The ARCA Menards Series visits many tracks with deep, rich roots in the world of stock car auto racing — perhaps none with roots deeper and richer than those at the Milwaukee Mile.
Back on the series’ schedule for 2021, the one-mile paved oval in West Allis, Wisconsin, is the oldest continuously operating speedway in the world. With the exception of the years the U.S. was involved in World War II, the Milwaukee Mile has hosted at least one auto race every year since 1903.
The ARCA Menards Series’ first race at the Milwaukee Mile was held in 1958, when Fred Lorenzen picked up his first victory on the platform. Lorenzen is one of three multiple-time Milwaukee winners (Tony Bettenhausen, Frank Kimmel) in the series’ 10-race history at the track.
Below is everything to know about the Milwaukee Mile.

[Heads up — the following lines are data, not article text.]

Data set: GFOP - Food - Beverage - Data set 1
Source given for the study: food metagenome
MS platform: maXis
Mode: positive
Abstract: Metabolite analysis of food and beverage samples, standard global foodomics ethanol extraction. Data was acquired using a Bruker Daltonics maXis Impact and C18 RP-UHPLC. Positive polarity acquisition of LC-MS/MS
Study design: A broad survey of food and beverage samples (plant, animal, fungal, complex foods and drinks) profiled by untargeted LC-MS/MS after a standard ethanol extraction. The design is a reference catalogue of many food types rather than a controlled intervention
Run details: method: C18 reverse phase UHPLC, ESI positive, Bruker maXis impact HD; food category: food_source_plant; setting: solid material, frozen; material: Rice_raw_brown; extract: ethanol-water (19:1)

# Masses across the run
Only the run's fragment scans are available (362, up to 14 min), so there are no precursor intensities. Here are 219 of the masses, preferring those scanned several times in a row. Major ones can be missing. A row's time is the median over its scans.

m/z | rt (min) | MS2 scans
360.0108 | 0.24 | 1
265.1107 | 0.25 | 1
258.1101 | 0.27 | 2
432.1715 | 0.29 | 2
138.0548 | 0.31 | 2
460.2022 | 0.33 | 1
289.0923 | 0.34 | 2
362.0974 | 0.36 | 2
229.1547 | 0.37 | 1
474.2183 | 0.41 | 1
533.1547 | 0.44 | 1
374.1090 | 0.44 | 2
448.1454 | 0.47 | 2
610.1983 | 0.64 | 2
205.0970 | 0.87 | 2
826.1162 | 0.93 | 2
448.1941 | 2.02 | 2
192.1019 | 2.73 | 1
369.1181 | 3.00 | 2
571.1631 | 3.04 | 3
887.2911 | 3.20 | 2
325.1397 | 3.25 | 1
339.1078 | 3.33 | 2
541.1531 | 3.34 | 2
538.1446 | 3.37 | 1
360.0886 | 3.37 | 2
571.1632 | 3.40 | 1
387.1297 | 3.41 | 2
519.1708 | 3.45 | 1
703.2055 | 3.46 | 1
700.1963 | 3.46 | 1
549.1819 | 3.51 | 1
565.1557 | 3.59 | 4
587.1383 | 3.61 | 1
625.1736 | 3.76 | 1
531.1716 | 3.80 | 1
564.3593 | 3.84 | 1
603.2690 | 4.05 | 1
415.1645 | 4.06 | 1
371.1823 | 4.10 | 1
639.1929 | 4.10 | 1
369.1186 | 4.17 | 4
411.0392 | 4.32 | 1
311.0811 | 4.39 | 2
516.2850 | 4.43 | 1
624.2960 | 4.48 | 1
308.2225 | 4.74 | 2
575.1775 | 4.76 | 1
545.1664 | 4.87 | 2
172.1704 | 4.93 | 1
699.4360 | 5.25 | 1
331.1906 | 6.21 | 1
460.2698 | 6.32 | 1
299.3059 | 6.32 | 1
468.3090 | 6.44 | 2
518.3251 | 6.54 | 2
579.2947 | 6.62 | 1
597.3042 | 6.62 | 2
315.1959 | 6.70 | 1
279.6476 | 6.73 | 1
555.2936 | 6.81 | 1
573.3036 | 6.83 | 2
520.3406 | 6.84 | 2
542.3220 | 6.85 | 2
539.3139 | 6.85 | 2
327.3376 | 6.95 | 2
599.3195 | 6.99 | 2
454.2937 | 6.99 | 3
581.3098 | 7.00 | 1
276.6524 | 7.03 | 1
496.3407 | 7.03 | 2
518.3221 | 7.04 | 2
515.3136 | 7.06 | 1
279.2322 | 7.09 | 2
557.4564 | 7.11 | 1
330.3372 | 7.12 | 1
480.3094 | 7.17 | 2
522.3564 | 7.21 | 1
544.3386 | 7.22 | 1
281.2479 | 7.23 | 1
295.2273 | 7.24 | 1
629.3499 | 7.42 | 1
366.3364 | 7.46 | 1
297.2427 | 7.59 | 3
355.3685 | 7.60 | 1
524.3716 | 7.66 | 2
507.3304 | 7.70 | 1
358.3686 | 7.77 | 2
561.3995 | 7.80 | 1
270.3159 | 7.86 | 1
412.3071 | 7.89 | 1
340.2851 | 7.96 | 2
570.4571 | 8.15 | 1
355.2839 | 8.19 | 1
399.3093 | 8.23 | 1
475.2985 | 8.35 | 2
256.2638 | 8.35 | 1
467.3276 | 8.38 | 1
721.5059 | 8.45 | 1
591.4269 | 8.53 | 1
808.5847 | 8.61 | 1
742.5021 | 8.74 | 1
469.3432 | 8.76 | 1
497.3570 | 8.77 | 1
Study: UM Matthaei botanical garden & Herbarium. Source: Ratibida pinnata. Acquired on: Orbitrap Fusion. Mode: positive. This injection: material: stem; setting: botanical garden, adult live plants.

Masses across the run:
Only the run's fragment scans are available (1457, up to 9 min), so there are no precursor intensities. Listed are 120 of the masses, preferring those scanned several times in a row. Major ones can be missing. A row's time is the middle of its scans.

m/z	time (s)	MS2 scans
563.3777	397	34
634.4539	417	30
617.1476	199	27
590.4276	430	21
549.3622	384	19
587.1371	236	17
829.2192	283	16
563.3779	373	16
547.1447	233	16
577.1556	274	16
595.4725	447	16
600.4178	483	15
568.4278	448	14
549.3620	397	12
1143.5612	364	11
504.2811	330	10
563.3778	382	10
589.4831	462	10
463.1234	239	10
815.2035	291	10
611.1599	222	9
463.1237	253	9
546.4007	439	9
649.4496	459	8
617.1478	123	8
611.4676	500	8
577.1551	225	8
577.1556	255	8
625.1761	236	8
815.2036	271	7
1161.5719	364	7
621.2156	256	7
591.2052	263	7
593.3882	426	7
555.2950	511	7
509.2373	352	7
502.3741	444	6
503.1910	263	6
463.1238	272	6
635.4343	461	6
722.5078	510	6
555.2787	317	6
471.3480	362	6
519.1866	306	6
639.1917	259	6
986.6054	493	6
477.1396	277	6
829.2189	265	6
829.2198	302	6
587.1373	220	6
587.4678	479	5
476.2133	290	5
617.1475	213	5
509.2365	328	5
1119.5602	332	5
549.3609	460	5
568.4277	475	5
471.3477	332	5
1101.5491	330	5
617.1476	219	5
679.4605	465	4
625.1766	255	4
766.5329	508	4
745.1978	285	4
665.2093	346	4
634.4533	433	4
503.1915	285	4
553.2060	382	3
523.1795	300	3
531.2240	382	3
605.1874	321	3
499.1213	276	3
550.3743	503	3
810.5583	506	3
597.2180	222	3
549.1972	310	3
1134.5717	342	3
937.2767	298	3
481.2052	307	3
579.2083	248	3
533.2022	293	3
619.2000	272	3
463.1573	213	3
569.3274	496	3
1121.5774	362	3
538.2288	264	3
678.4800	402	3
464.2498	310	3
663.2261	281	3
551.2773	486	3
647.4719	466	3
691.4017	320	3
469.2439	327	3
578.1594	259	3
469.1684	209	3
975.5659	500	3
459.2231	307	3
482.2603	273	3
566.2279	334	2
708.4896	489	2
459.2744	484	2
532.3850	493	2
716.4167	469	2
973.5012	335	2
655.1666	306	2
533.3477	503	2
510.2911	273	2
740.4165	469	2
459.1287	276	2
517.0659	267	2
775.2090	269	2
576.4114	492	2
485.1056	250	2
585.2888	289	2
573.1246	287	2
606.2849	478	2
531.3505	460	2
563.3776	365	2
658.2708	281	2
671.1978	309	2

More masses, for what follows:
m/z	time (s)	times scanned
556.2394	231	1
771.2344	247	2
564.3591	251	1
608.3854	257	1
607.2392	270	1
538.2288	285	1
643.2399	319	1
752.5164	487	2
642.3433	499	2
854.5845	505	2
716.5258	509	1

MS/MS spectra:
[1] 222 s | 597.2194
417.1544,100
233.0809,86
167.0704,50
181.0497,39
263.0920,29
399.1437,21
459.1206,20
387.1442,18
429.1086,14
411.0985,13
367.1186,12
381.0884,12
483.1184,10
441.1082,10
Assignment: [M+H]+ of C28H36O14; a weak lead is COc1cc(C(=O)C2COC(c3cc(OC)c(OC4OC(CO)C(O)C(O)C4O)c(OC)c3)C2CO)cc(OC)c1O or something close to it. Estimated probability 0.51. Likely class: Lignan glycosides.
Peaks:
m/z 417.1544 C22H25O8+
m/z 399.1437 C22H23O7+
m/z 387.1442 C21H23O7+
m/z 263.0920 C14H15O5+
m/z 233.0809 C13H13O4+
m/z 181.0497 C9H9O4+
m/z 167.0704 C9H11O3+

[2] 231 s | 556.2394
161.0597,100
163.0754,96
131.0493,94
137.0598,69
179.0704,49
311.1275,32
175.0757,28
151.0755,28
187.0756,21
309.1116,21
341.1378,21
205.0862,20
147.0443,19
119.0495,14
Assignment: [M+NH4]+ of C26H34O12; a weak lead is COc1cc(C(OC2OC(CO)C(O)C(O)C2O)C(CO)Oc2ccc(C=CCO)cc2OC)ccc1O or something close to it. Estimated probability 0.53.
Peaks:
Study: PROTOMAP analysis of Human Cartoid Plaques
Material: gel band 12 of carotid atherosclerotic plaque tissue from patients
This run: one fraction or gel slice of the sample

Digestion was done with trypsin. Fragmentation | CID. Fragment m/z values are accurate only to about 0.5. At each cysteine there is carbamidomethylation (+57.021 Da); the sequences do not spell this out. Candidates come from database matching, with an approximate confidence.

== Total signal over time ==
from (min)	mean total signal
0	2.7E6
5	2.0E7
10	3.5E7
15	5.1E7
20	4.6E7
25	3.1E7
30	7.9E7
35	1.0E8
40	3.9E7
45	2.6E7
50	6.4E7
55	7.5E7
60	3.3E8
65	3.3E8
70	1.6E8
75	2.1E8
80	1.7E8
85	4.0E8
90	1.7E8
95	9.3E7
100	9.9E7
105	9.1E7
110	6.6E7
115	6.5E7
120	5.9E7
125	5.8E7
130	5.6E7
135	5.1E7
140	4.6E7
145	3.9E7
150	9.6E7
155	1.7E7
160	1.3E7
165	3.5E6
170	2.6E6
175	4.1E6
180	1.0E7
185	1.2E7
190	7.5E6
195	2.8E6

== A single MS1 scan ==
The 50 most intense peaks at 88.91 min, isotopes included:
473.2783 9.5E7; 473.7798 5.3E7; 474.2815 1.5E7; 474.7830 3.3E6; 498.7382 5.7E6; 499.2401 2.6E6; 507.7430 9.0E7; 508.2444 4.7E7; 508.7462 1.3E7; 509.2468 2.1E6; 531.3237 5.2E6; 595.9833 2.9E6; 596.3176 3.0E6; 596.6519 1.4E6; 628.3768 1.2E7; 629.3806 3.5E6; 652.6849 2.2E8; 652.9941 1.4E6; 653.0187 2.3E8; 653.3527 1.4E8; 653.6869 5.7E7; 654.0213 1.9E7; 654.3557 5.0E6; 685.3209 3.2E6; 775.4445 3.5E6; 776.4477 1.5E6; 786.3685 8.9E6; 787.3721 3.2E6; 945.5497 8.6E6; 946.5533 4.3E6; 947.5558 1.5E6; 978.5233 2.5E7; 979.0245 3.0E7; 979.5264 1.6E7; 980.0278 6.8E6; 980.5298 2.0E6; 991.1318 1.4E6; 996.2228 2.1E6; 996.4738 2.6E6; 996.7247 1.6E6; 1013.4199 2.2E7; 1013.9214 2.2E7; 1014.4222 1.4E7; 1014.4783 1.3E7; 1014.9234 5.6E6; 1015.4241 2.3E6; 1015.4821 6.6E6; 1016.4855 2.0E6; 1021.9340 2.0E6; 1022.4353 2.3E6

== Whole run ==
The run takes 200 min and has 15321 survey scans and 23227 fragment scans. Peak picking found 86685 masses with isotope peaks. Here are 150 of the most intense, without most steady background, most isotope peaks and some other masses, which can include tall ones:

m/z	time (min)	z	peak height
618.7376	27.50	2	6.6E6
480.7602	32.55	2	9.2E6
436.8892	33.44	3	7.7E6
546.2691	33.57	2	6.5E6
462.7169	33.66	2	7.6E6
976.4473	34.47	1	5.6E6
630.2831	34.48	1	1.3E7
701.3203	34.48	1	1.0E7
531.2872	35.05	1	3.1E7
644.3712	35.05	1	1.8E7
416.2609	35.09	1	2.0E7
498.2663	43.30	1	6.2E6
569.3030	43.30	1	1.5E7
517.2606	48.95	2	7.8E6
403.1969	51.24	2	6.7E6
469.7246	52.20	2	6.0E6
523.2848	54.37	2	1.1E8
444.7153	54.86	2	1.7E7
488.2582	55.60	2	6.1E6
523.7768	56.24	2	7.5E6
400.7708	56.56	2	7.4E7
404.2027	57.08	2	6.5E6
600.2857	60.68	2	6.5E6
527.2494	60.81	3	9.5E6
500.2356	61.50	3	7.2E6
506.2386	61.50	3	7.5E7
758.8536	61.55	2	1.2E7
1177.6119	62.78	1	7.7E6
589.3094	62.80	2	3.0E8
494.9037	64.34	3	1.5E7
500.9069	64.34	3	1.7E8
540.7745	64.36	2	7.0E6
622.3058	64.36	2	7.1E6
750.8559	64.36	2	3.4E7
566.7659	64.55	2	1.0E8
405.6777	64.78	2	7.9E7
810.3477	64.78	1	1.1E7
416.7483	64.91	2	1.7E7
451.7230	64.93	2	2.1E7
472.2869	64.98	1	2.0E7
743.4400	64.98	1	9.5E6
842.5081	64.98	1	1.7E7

Track Profile: Milwaukee Mile
|Location||West Allis, Wisconsin|
|Opened||1903 (for auto racing)|
|Banking||Nine degrees in corners|
Though it did not host auto races until 1903, the Milwaukee Mile has been around since 1876, when it opened as a horse racing track. The Wisconsin State Fairgrounds were built on the same land a few years later.
The track’s original grandstand, constructed in 1914, was replaced in the early 1930s with a new grandstand that seated 14,900 people. Which attracted more than just racing.
The NFL’s Green Bay Packers played a couple games a year on the Milwaukee Mile’s infield from 1934 until 1953, and the track hosted the 1939 NFL Championship game.
The Milwaukee Mile was paved in 1954. NASCAR arrived 30 years later, in 1984 with the Busch Late Model Sportsman Series (now the Xfinity Series).
The track has experienced a series of upgrades since 2002, when the bleacher seats built in 1914 were replaced with new, all-aluminum seating that pushed the venue’s capacity to more than 30,000 people.
ARCA Menards Series races at the Milwaukee Mile